The issue of tongues is a touchy issue among Christian circles today. There has been a very large resurgence of speaking tongues in churches in America and around the world over the last few decades. The question that must be asked however, is whether or not the tongues being practiced today are in line with what the scriptures have to say about tongues. After looking at various Scriptures it can be shown that speaking in tongues was not for believers, but as a sign of judgment to unbelieving Israel.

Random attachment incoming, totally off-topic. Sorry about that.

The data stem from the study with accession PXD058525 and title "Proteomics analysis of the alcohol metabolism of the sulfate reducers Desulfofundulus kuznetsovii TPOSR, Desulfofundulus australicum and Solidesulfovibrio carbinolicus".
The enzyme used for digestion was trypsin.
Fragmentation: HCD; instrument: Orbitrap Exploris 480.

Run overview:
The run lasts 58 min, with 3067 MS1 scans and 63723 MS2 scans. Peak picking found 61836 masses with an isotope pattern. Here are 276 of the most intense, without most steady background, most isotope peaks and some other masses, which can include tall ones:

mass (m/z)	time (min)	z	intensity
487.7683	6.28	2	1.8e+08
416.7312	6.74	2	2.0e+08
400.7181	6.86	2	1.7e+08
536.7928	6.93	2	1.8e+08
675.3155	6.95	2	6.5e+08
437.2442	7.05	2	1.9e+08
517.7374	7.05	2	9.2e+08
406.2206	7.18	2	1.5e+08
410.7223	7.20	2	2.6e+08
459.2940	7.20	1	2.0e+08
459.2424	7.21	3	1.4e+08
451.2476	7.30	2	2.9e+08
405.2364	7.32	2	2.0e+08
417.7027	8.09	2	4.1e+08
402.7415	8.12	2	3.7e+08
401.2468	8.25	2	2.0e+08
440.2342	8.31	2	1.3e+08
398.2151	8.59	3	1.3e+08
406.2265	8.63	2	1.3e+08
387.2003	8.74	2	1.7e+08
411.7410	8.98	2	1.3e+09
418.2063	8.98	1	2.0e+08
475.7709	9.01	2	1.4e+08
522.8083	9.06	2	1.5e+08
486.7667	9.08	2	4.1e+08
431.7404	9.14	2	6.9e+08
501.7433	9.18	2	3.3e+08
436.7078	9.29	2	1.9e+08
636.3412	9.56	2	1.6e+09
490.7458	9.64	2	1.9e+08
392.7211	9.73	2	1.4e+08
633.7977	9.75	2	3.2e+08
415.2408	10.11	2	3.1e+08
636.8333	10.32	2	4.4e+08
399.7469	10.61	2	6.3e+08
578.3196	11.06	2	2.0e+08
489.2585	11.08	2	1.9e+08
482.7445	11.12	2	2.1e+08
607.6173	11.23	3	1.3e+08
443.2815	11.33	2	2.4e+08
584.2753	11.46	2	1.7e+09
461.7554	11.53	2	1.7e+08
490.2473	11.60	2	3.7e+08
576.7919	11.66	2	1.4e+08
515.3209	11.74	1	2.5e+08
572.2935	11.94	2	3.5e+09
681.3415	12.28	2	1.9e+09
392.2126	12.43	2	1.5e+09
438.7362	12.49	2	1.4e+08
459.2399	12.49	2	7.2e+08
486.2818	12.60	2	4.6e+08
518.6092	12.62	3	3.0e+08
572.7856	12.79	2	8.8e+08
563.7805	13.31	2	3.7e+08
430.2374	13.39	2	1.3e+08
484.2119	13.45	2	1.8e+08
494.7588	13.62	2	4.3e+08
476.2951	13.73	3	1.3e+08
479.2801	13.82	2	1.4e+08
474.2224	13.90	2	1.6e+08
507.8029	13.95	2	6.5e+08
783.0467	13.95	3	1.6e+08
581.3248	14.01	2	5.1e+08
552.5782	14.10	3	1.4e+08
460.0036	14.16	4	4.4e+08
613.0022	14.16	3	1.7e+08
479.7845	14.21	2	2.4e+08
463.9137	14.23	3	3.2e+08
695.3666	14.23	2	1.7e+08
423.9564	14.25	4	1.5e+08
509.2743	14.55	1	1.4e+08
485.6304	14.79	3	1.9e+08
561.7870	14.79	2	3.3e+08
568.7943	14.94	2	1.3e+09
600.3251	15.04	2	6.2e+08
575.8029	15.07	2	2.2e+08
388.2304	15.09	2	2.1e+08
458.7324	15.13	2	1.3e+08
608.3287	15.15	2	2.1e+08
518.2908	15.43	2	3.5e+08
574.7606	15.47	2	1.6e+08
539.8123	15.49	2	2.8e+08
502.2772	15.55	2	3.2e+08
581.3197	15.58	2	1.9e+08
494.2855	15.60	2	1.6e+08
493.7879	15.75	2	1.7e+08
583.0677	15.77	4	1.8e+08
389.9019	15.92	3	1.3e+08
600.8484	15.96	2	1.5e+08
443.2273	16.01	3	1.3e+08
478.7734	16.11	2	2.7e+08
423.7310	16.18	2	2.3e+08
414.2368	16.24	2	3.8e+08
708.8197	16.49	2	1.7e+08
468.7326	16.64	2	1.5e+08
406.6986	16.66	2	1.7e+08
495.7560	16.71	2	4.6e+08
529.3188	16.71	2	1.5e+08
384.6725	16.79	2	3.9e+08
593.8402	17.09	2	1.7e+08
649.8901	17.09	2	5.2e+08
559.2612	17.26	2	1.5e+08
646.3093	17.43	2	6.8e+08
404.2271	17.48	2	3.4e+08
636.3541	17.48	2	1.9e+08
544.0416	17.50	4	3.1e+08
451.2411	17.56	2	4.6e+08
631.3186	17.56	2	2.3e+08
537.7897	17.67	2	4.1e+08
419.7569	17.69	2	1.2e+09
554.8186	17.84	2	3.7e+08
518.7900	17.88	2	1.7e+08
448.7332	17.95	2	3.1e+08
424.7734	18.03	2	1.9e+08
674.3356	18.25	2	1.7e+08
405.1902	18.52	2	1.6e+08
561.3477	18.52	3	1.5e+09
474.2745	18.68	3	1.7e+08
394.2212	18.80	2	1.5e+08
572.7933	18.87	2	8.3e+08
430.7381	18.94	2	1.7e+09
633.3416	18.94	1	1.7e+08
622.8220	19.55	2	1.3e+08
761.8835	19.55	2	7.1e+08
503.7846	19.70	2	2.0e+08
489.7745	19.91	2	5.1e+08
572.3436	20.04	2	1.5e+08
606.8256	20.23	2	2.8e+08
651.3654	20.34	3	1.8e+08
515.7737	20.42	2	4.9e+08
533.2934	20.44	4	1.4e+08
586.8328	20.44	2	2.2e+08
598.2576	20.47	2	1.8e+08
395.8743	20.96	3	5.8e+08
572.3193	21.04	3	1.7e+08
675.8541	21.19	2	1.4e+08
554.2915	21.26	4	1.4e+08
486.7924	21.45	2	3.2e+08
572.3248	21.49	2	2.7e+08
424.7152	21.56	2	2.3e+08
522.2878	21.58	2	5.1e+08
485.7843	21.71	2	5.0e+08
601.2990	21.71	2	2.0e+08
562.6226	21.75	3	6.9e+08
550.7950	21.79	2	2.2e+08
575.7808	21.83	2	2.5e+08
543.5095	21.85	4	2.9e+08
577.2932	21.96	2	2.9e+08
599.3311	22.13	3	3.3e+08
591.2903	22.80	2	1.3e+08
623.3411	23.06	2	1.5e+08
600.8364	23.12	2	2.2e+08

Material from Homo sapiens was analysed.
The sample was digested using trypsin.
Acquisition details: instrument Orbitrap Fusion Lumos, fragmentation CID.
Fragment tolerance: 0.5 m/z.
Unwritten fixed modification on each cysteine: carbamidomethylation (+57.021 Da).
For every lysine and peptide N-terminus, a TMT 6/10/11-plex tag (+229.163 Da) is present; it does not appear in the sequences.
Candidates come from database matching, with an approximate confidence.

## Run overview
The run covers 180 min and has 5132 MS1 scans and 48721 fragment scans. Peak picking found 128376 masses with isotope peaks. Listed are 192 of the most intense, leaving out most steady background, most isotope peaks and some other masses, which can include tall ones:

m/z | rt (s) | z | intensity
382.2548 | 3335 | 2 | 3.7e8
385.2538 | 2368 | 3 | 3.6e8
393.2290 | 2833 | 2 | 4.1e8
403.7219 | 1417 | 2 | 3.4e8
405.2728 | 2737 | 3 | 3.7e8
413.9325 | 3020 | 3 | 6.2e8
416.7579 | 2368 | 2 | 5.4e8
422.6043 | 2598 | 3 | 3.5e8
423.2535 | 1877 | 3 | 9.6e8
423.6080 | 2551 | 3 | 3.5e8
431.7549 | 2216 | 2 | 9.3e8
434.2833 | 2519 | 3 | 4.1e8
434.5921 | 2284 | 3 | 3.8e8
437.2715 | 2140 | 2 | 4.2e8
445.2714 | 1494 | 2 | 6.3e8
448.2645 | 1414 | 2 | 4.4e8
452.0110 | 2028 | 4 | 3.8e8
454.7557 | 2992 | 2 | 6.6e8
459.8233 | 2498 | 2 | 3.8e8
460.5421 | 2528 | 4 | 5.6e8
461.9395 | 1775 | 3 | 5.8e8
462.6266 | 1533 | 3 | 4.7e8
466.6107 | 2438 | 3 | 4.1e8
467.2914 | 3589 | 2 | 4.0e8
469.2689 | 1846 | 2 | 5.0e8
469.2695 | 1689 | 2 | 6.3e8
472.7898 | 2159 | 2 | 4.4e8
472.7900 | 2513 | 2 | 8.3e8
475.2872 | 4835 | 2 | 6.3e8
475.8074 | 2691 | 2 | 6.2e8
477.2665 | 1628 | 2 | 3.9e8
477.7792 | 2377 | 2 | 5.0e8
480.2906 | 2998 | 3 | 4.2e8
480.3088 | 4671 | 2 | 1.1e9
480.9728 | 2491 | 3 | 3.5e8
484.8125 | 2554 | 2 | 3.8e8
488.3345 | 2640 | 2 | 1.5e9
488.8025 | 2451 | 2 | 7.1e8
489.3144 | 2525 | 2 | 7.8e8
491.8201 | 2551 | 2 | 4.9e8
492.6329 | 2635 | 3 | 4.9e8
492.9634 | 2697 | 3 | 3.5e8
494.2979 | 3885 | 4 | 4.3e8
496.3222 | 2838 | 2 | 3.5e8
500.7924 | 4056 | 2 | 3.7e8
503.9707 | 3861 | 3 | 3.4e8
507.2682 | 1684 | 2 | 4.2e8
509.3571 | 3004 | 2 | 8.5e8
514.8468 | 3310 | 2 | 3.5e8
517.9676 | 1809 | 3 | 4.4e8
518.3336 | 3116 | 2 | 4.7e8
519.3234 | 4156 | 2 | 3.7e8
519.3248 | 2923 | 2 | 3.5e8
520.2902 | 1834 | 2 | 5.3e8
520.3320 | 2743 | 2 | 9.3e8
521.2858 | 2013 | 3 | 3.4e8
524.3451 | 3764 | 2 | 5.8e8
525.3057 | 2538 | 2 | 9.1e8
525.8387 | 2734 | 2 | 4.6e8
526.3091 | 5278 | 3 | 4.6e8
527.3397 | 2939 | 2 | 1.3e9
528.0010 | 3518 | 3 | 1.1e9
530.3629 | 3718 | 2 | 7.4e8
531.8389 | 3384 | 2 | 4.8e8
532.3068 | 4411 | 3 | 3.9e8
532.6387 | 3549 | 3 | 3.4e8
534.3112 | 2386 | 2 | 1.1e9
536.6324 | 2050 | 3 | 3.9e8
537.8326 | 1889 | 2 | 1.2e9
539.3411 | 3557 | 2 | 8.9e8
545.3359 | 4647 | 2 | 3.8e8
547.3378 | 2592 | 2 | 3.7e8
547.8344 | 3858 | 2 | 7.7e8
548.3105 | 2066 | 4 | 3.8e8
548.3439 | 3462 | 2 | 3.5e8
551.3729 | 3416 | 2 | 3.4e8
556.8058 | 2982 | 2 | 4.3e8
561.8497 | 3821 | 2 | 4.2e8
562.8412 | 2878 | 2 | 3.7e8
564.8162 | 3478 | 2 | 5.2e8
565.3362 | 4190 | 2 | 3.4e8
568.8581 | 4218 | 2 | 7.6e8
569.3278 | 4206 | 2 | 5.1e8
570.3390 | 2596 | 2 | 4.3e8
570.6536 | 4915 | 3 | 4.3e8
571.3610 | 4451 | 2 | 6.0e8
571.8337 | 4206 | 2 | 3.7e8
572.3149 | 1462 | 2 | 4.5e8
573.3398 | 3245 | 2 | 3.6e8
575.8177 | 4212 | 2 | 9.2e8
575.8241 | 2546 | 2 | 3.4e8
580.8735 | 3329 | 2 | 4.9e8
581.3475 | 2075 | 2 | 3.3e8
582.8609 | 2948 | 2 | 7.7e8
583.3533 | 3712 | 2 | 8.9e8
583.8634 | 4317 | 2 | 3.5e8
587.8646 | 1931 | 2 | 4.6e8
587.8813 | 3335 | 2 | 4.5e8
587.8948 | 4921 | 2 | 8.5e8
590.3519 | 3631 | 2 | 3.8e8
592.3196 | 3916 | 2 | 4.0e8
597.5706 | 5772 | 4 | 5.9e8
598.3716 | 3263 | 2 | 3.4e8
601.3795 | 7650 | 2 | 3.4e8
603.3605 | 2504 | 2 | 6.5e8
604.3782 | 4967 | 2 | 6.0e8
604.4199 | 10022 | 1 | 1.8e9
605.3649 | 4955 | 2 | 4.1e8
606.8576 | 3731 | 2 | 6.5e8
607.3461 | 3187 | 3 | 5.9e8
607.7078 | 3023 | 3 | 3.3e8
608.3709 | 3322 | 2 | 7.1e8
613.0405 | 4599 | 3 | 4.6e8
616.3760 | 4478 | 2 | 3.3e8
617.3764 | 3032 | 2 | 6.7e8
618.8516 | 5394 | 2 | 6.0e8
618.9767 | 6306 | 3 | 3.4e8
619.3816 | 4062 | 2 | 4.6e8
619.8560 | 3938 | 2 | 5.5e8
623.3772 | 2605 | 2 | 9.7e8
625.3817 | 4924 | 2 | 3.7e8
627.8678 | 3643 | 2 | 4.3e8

1 Corinthians 14 is commonly referred to as the tongues chapter of the New Testament. In it Paul gives several guidelines to using tongues. But before examining these guidelines, it must be noted that Paul says that he bases his own conclusion on tongues from a specific passage in the Old Testament. Paul’s conclusion is this: “In the Law it is written, ‘By people of strange tongues and by the lips of foreigners will I speak to this people, and even then they will not listen to me, says the lord.’ Thus tongues are a sign not for believers but for unbelievers.” In his book “Spiritual Gifts,” Renald E. Showers has this to say on the duration of gifts: “The duration of a spiritual gift is determined by its purpose or function. Once it fulfills that purpose or function, the gift is no longer necessary, and God does away with it.” This statement reveals the importance of understanding the exact purpose tongues was intended for. To find this purpose, the context of the Old Testament passage Paul is quoting must be examined.